Average Customer Lifespan Formula

However, some companies find it difficult to define the figures to put into the customer lifetime value formula. That's because, for instance, they have many product categories, demographic influences, and other micro indicators that complicate calculating customer lifetime revenue. Also, some parameters can be approximated and blur the final numbers. 

Now, when you know how to calculate Customer Lifetime Value, let's check how your company can use this metric. 

Why CLV Is Critical for Your Business

It's vital to measure customer lifetime revenue because it can help you get more income. And there are several ways to use the lifetime value parameter:

1) You can target customers better.

The CLV formula allows for determining the most revenue-generating buyers. This way, companies should start growing their marketing investments into such customer segments. With the thought of retention, you can create well-targeted campaigns. They'll help you grow the average lifetime value and build trustful long-term relationships with the most valuable customers and potential game-changers.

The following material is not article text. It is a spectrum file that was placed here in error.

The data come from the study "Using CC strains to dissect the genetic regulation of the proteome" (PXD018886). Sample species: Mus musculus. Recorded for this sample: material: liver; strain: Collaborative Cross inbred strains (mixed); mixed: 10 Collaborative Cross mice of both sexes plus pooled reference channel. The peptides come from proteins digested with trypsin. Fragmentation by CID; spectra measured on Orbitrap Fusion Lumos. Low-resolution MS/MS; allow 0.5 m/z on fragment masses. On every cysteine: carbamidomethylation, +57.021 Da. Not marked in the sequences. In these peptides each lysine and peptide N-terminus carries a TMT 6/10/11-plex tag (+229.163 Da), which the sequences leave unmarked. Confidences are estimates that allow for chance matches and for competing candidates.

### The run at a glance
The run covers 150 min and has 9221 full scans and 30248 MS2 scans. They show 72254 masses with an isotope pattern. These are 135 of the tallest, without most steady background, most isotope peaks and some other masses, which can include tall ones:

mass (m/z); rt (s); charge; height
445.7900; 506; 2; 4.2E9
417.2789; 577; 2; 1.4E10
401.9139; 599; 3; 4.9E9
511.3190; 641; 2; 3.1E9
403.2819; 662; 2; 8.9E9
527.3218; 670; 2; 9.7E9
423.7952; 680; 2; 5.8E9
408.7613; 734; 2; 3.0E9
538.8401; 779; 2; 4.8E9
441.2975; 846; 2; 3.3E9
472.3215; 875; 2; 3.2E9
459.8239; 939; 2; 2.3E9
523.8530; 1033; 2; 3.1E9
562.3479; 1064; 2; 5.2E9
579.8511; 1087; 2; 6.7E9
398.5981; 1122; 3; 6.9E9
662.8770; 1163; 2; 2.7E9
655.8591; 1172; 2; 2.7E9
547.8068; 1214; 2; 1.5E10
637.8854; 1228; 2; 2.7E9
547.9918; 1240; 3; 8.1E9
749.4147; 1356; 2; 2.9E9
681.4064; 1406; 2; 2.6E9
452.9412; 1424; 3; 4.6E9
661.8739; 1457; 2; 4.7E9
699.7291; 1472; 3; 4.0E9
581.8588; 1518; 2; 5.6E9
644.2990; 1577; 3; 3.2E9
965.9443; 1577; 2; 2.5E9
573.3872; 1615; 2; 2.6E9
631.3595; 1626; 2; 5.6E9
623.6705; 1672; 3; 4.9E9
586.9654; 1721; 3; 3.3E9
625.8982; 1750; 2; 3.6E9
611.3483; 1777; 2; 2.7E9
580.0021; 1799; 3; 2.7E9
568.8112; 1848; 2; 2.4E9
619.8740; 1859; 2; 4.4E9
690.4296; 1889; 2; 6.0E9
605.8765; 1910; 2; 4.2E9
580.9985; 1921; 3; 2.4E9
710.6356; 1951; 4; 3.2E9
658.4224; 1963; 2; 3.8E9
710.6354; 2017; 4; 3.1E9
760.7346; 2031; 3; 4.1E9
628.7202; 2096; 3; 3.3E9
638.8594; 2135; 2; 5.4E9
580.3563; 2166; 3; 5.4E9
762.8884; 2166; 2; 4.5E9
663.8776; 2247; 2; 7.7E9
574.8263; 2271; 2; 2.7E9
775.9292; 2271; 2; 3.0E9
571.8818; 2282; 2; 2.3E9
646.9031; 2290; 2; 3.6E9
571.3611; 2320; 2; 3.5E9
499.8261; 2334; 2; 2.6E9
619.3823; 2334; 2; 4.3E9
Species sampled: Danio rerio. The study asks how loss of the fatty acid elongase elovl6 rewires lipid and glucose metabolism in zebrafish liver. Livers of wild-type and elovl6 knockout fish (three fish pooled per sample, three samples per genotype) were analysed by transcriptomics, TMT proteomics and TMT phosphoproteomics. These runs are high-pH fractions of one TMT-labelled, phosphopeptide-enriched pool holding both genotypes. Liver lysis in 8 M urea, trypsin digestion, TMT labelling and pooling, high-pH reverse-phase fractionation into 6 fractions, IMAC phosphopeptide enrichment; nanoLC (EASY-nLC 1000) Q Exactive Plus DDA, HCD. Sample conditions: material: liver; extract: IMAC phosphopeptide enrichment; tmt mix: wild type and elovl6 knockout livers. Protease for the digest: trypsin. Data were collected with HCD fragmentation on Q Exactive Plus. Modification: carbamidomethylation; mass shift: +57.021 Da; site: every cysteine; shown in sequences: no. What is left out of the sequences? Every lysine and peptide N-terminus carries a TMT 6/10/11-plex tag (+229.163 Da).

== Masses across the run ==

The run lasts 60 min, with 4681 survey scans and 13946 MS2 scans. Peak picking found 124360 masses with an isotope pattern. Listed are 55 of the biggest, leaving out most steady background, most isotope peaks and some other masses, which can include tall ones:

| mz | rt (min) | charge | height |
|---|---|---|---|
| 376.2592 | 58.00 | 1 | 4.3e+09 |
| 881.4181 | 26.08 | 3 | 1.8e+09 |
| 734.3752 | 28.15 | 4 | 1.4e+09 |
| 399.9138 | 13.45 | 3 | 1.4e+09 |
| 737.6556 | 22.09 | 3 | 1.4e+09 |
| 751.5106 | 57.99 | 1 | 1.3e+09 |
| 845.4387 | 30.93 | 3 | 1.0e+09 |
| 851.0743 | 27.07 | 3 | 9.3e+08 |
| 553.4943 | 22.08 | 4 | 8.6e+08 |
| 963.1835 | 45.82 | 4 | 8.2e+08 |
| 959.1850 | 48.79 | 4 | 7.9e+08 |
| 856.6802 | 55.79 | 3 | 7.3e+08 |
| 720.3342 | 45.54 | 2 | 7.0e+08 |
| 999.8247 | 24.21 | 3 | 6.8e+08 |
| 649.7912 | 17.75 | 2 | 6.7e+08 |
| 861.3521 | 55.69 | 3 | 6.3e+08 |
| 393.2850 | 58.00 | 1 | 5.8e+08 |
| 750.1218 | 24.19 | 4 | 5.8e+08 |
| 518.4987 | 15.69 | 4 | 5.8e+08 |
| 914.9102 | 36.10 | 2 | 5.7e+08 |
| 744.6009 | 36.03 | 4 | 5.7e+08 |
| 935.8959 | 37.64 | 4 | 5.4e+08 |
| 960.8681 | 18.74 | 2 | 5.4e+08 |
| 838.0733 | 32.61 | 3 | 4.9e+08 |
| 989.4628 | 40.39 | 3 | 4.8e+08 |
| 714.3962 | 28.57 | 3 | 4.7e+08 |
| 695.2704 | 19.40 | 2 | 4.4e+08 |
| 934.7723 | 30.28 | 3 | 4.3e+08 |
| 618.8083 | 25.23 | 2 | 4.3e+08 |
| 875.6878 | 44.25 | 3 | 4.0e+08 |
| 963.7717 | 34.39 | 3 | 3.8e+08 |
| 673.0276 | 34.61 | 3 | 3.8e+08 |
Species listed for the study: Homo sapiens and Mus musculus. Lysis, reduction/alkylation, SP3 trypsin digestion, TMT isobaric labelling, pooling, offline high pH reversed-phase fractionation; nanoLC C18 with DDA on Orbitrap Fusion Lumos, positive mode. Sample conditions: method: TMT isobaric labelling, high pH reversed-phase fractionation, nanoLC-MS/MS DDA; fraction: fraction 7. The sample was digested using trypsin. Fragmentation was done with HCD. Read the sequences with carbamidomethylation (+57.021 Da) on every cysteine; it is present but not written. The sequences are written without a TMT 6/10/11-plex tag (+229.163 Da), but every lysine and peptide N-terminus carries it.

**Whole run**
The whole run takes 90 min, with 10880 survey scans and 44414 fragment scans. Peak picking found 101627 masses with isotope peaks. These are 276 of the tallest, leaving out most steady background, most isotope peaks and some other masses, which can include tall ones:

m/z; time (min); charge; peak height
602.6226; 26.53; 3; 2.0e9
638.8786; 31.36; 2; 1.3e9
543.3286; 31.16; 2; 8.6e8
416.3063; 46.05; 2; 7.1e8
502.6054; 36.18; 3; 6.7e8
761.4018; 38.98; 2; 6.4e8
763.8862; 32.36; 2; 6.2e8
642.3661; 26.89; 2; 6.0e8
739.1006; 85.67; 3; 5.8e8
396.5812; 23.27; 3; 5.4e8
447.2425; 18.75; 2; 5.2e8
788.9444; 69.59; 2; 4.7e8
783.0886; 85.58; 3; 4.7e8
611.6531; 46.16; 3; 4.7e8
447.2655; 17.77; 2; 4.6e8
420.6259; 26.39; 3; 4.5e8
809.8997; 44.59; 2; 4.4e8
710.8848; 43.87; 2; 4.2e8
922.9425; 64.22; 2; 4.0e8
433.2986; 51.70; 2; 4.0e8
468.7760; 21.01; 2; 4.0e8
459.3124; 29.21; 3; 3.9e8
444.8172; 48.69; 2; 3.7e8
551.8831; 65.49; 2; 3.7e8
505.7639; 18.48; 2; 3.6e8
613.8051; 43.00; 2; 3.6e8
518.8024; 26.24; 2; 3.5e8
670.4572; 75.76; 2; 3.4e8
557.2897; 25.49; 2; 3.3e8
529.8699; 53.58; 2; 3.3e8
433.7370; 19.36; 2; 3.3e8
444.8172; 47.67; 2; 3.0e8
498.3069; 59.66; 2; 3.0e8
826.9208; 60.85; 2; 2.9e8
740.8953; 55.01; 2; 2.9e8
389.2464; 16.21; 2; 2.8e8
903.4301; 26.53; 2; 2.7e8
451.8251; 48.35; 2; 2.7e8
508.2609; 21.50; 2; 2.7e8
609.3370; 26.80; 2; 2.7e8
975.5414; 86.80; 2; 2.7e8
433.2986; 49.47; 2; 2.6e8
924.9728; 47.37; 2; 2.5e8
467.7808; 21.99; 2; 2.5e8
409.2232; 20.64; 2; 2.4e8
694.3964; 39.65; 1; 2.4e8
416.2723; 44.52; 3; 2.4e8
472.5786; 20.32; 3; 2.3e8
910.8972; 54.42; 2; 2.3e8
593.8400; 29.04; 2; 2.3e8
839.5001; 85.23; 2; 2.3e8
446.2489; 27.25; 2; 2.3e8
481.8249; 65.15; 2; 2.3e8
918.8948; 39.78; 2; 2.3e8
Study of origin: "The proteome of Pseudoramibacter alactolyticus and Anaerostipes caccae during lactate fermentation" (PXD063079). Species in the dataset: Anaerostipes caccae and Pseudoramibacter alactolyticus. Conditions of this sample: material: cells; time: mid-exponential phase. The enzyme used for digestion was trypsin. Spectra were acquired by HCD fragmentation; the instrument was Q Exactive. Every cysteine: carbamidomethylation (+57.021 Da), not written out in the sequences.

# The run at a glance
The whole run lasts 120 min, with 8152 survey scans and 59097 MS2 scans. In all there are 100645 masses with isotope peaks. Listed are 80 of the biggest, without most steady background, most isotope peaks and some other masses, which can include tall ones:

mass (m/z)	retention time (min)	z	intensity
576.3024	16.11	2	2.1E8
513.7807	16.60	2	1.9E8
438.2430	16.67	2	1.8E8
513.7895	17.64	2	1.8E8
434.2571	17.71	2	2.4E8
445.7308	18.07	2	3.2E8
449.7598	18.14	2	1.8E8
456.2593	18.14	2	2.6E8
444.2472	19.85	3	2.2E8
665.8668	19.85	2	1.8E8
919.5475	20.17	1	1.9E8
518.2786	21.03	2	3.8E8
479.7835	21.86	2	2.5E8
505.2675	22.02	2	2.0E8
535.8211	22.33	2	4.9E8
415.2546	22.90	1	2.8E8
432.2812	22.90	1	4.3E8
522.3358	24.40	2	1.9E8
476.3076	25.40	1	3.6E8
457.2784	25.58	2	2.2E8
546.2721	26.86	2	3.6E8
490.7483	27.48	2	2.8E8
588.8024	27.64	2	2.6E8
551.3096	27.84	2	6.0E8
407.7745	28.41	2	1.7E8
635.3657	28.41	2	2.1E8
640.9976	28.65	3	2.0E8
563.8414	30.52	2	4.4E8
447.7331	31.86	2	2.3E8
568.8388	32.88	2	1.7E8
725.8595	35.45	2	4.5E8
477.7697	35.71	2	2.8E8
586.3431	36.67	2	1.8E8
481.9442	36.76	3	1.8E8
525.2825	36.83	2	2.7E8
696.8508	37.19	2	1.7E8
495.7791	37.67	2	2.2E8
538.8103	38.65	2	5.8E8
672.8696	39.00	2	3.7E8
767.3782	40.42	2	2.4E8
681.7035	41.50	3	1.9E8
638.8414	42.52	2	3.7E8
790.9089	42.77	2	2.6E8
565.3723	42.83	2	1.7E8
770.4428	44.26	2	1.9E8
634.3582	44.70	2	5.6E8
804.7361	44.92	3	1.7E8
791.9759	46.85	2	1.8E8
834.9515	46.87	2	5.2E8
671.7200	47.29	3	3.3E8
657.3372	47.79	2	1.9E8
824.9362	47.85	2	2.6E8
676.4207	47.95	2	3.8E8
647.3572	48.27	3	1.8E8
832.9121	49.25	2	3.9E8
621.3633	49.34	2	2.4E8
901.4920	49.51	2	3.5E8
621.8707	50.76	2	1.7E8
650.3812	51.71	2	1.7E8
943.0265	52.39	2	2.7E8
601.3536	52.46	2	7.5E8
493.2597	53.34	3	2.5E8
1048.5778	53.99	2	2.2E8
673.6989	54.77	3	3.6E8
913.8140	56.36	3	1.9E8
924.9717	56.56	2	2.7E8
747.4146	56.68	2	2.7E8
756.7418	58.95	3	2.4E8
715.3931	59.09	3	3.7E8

You've probably heard that the customer acquisition expenses are always greater than your re-engagement marketing efforts. But this doesn't mean you should stop lead generation. Moreover, the customer lifetime value calculation will let you craft profiles of your potential best customers. And therefore, launch better targeted and personalized outreach. 

2) You can improve the customer loyalty program.

Encouraging repeat business and retaining customers is critical for building your brand reputation and keeping revenues stable. Because in the tough times, loyal clients will let your business bear the operating costs. But how lifetime value calculation can help grow your clients' purchasing enthusiasm?